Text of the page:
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A Summer of Forest Fires

Everyone is always grateful for those first initial days of the warm spring weather after surviving yet another freezing winter. But as the years go by, our springs have been getting shorter and shorter. This year many countries are facing a hotter than usual spring. With countless sunny days instead of the rainy spring, our weather is quickly creating the perfect ingredients for wildfires.

What exactly causes wildfires? The three key elements in creating a fire are heat, oxygen, and fuel. With our current warmer temperatures creating the heat element, the warm weather is also drying out our vegetation and soil which provides the perfect kindling to create the required fuel. Without rain, a fire can start easily with a lightning strike, a discarded cigarette, or even an unattended campfire.

Although not all wildfires are bad. Some are intentionally controlled to help promote growth in our ecosystems by clearing out dead vegetation that prevents animals and plants from accessing the soil. However, the majority of the wildfires we’ve faced over the years are mainly accidental that causes a significant amount of widespread damage.

Earlier this month, several wildfires have struck Canada in Ontario and Quebec causing over 14,000 evacuations in the affected regions. According to the Canadian Interagency Forest Fire Centre, it’s reported that there are currently 417 fires actively burning with most of them still out of control. Due to these fires, a blanket of thick smoke has started to cover cities in the northeast of the US. Cities like Manhattan and Washington D.C. are currently facing the worst air quality in the world. Not only are the northeastern states affected by the smoke, but states as far south as South Carolina has been seeing their air quality become more polluted. With red skies slowly spreading across the US, we seem to be facing one of the worst years of wildfires to date.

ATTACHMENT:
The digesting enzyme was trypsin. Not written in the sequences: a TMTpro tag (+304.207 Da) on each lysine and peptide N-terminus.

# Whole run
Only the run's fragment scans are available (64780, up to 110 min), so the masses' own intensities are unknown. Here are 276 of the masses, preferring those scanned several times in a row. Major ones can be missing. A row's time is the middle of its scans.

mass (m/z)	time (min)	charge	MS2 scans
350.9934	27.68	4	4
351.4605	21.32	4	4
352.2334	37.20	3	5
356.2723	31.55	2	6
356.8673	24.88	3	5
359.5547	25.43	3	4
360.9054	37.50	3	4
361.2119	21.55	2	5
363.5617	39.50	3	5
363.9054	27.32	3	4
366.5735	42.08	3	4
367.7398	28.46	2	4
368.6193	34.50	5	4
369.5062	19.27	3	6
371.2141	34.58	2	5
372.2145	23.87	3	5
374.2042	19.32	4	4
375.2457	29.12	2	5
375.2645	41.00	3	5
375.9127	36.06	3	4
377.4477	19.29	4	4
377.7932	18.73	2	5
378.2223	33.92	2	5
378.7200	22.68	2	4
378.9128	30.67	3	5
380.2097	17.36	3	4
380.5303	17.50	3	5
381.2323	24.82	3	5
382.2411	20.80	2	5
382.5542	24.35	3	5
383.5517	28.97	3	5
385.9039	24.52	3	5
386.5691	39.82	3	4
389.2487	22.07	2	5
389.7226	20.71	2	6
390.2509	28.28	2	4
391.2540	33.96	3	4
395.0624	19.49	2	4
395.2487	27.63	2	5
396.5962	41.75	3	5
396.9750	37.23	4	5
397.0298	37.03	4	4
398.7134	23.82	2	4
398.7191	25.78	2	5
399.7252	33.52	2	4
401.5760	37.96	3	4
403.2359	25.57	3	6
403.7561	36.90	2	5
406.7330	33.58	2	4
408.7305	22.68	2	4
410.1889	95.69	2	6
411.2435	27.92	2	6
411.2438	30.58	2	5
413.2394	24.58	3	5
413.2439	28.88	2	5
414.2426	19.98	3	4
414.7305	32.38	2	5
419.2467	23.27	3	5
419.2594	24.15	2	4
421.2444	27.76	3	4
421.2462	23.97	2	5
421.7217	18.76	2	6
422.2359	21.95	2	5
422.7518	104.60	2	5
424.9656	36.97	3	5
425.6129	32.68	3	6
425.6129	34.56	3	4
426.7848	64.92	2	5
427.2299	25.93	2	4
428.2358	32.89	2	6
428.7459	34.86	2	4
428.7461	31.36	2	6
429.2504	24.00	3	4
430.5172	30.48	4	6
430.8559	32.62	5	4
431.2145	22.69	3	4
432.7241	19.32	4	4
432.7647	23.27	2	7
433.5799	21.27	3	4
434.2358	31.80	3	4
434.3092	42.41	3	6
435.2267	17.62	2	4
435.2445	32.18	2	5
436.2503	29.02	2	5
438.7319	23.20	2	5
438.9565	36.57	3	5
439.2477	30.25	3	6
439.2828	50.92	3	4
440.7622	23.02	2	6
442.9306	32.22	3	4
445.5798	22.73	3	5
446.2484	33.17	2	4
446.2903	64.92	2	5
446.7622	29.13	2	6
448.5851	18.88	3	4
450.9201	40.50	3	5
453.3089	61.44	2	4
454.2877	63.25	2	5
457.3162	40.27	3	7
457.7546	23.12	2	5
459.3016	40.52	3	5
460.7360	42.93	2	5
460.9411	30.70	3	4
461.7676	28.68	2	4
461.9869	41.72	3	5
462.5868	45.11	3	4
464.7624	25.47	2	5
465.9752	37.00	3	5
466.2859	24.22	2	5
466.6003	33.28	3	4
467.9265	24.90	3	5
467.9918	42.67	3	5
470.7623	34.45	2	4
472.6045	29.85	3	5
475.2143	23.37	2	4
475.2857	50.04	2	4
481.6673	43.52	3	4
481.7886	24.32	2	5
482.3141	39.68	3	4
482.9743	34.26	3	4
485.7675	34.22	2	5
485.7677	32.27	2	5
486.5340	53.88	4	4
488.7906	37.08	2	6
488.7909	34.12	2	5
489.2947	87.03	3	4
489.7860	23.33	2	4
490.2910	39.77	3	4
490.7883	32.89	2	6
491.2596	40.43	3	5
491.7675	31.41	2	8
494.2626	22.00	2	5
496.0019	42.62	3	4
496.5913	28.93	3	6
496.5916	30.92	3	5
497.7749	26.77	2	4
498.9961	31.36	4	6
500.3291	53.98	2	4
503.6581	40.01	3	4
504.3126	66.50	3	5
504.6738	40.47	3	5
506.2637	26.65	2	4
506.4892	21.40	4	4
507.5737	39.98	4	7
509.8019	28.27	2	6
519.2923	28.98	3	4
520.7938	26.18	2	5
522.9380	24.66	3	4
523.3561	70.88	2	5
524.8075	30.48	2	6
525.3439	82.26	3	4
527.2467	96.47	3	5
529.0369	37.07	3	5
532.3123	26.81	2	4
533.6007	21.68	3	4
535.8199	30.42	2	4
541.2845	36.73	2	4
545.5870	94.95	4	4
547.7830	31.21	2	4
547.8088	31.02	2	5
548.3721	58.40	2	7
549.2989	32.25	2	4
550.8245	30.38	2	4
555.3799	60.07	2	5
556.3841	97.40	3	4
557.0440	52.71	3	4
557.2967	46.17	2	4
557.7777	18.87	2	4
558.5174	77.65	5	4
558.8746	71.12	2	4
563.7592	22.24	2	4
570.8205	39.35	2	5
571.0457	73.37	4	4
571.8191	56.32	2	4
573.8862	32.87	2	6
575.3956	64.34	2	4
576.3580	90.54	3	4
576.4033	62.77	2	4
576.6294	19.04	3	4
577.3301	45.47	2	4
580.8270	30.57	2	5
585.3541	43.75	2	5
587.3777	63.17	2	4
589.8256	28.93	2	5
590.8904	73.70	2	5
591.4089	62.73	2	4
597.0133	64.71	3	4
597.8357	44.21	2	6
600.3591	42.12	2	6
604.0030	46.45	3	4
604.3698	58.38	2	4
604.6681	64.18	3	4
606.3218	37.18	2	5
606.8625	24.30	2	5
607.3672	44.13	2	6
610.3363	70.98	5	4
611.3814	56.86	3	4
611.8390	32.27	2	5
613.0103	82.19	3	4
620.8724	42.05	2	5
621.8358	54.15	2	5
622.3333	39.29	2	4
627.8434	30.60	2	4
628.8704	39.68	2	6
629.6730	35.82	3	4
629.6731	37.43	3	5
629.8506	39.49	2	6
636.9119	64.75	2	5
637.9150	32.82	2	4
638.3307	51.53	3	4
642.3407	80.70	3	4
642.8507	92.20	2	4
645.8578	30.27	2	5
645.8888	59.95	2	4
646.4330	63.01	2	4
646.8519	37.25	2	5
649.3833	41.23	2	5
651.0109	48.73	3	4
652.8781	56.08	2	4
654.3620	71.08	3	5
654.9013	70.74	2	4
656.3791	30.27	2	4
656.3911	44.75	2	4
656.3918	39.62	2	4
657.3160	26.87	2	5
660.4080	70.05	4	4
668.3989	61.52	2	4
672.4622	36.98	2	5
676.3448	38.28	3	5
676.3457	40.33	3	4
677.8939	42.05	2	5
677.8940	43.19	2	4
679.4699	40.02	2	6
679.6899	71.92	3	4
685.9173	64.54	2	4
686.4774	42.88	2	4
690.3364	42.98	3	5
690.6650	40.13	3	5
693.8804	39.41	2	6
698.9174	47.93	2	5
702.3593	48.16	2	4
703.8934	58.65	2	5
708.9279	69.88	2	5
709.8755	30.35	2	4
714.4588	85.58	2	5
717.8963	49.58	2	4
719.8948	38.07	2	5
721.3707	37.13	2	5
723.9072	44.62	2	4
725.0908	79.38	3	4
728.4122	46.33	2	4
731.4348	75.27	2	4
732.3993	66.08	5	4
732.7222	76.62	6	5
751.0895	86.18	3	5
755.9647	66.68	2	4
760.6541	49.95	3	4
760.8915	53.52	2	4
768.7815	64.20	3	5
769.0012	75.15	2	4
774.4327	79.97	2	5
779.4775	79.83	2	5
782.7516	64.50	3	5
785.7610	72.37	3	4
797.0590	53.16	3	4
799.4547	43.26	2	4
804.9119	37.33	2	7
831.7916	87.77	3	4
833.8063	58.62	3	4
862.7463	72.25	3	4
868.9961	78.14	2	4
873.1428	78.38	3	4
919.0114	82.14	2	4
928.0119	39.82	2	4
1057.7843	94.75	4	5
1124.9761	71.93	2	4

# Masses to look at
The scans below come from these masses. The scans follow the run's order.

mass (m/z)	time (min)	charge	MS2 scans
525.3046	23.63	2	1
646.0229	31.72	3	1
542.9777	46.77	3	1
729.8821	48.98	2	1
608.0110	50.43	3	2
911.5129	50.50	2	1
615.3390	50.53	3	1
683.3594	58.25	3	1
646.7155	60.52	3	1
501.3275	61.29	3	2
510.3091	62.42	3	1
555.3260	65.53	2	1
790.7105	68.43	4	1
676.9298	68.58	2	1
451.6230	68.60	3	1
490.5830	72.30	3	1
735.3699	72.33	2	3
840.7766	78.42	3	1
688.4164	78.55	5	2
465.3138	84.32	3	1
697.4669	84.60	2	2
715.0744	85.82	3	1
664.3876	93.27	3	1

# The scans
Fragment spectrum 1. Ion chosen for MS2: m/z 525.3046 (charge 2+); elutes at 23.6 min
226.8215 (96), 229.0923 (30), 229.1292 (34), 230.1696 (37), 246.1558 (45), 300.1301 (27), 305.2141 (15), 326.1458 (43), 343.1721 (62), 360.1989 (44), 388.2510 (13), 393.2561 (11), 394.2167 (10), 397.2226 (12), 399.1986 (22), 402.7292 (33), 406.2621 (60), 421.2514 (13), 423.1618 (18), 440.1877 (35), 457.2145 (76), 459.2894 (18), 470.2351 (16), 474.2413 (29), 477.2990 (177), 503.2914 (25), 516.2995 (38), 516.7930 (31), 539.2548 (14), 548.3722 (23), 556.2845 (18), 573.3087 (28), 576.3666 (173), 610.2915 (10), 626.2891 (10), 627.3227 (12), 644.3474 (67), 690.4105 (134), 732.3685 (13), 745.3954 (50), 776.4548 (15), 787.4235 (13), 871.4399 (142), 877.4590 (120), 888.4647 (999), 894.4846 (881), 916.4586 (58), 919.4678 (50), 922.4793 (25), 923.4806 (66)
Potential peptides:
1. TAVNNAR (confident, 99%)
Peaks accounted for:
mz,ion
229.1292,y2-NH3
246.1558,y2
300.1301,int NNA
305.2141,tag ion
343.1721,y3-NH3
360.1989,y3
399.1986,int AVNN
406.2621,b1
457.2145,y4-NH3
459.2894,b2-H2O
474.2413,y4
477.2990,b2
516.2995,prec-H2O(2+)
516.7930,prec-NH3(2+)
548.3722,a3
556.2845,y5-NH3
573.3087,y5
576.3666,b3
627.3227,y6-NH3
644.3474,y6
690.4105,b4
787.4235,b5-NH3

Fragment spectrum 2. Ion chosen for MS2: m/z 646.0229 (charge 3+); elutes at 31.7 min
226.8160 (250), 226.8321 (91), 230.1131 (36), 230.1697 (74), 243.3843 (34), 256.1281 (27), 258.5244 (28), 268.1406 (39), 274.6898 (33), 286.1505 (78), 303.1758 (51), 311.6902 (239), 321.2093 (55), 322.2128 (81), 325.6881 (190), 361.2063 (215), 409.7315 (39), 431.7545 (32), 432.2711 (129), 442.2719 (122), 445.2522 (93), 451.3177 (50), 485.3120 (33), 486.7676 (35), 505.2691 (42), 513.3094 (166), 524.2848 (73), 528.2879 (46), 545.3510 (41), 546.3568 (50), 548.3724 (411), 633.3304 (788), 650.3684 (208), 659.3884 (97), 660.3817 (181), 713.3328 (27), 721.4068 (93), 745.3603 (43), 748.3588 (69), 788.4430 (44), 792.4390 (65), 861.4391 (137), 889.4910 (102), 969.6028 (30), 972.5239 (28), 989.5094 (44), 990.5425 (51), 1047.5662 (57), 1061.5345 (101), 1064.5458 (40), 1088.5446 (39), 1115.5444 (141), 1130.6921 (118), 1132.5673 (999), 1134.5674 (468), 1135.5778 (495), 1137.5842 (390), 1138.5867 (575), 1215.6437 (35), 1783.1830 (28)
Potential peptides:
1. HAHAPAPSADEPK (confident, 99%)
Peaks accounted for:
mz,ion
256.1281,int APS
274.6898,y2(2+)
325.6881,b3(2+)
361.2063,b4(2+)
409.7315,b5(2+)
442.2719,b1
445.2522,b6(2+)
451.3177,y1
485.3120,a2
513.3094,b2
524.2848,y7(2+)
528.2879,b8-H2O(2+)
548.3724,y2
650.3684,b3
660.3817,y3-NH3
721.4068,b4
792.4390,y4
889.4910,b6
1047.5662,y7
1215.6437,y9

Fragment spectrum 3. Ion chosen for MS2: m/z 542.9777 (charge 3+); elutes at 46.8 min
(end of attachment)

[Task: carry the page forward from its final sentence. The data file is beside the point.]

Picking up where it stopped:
If you live in an area that is polluted with smoke, your health could be at risk. Smoke exposure can cause a multitude of short term and long term symptoms such as cough, stinging eyes, irritated sinuses, wheezing/shortness of breath, raised pulse, and even chest pain. According to the CDC, the people who are at high risk are those with asthma, heart disease, Chronic Obstructive Pulmonary Disease, pregnant women, and children.

Here are some precautions that you can take to stay safe if you reside in any of these areas: • If you’re high risk, stay indoors as much as possible.

• Wear an N95 respirator mask if you have to venture outside. This will help reduce your exposure to the smoke.

• Purchase an air purifier for your house.

Wildfires are alarmingly tough to deal with for anyone, but if you keep alert, take precautions, and listen to your local authorities, you will be taking the important steps to keeping yourself and your loved ones safe.

David Dee Delgado / Getty Images’ Photo of an orange hazy sky engulfing the Empire State Building.

David Dee Delgado / Getty Images’ Photo of an orange hazy sky engulfing the Empire State Building.

B.C. Wildfire Service via Reuters B.C. Photo of a wildfire spreading across a Canadian forest.

Photograph: Alberta Wildfire/Reuters Photo of a forest in Canada on fire emitting a large quantity of smoke.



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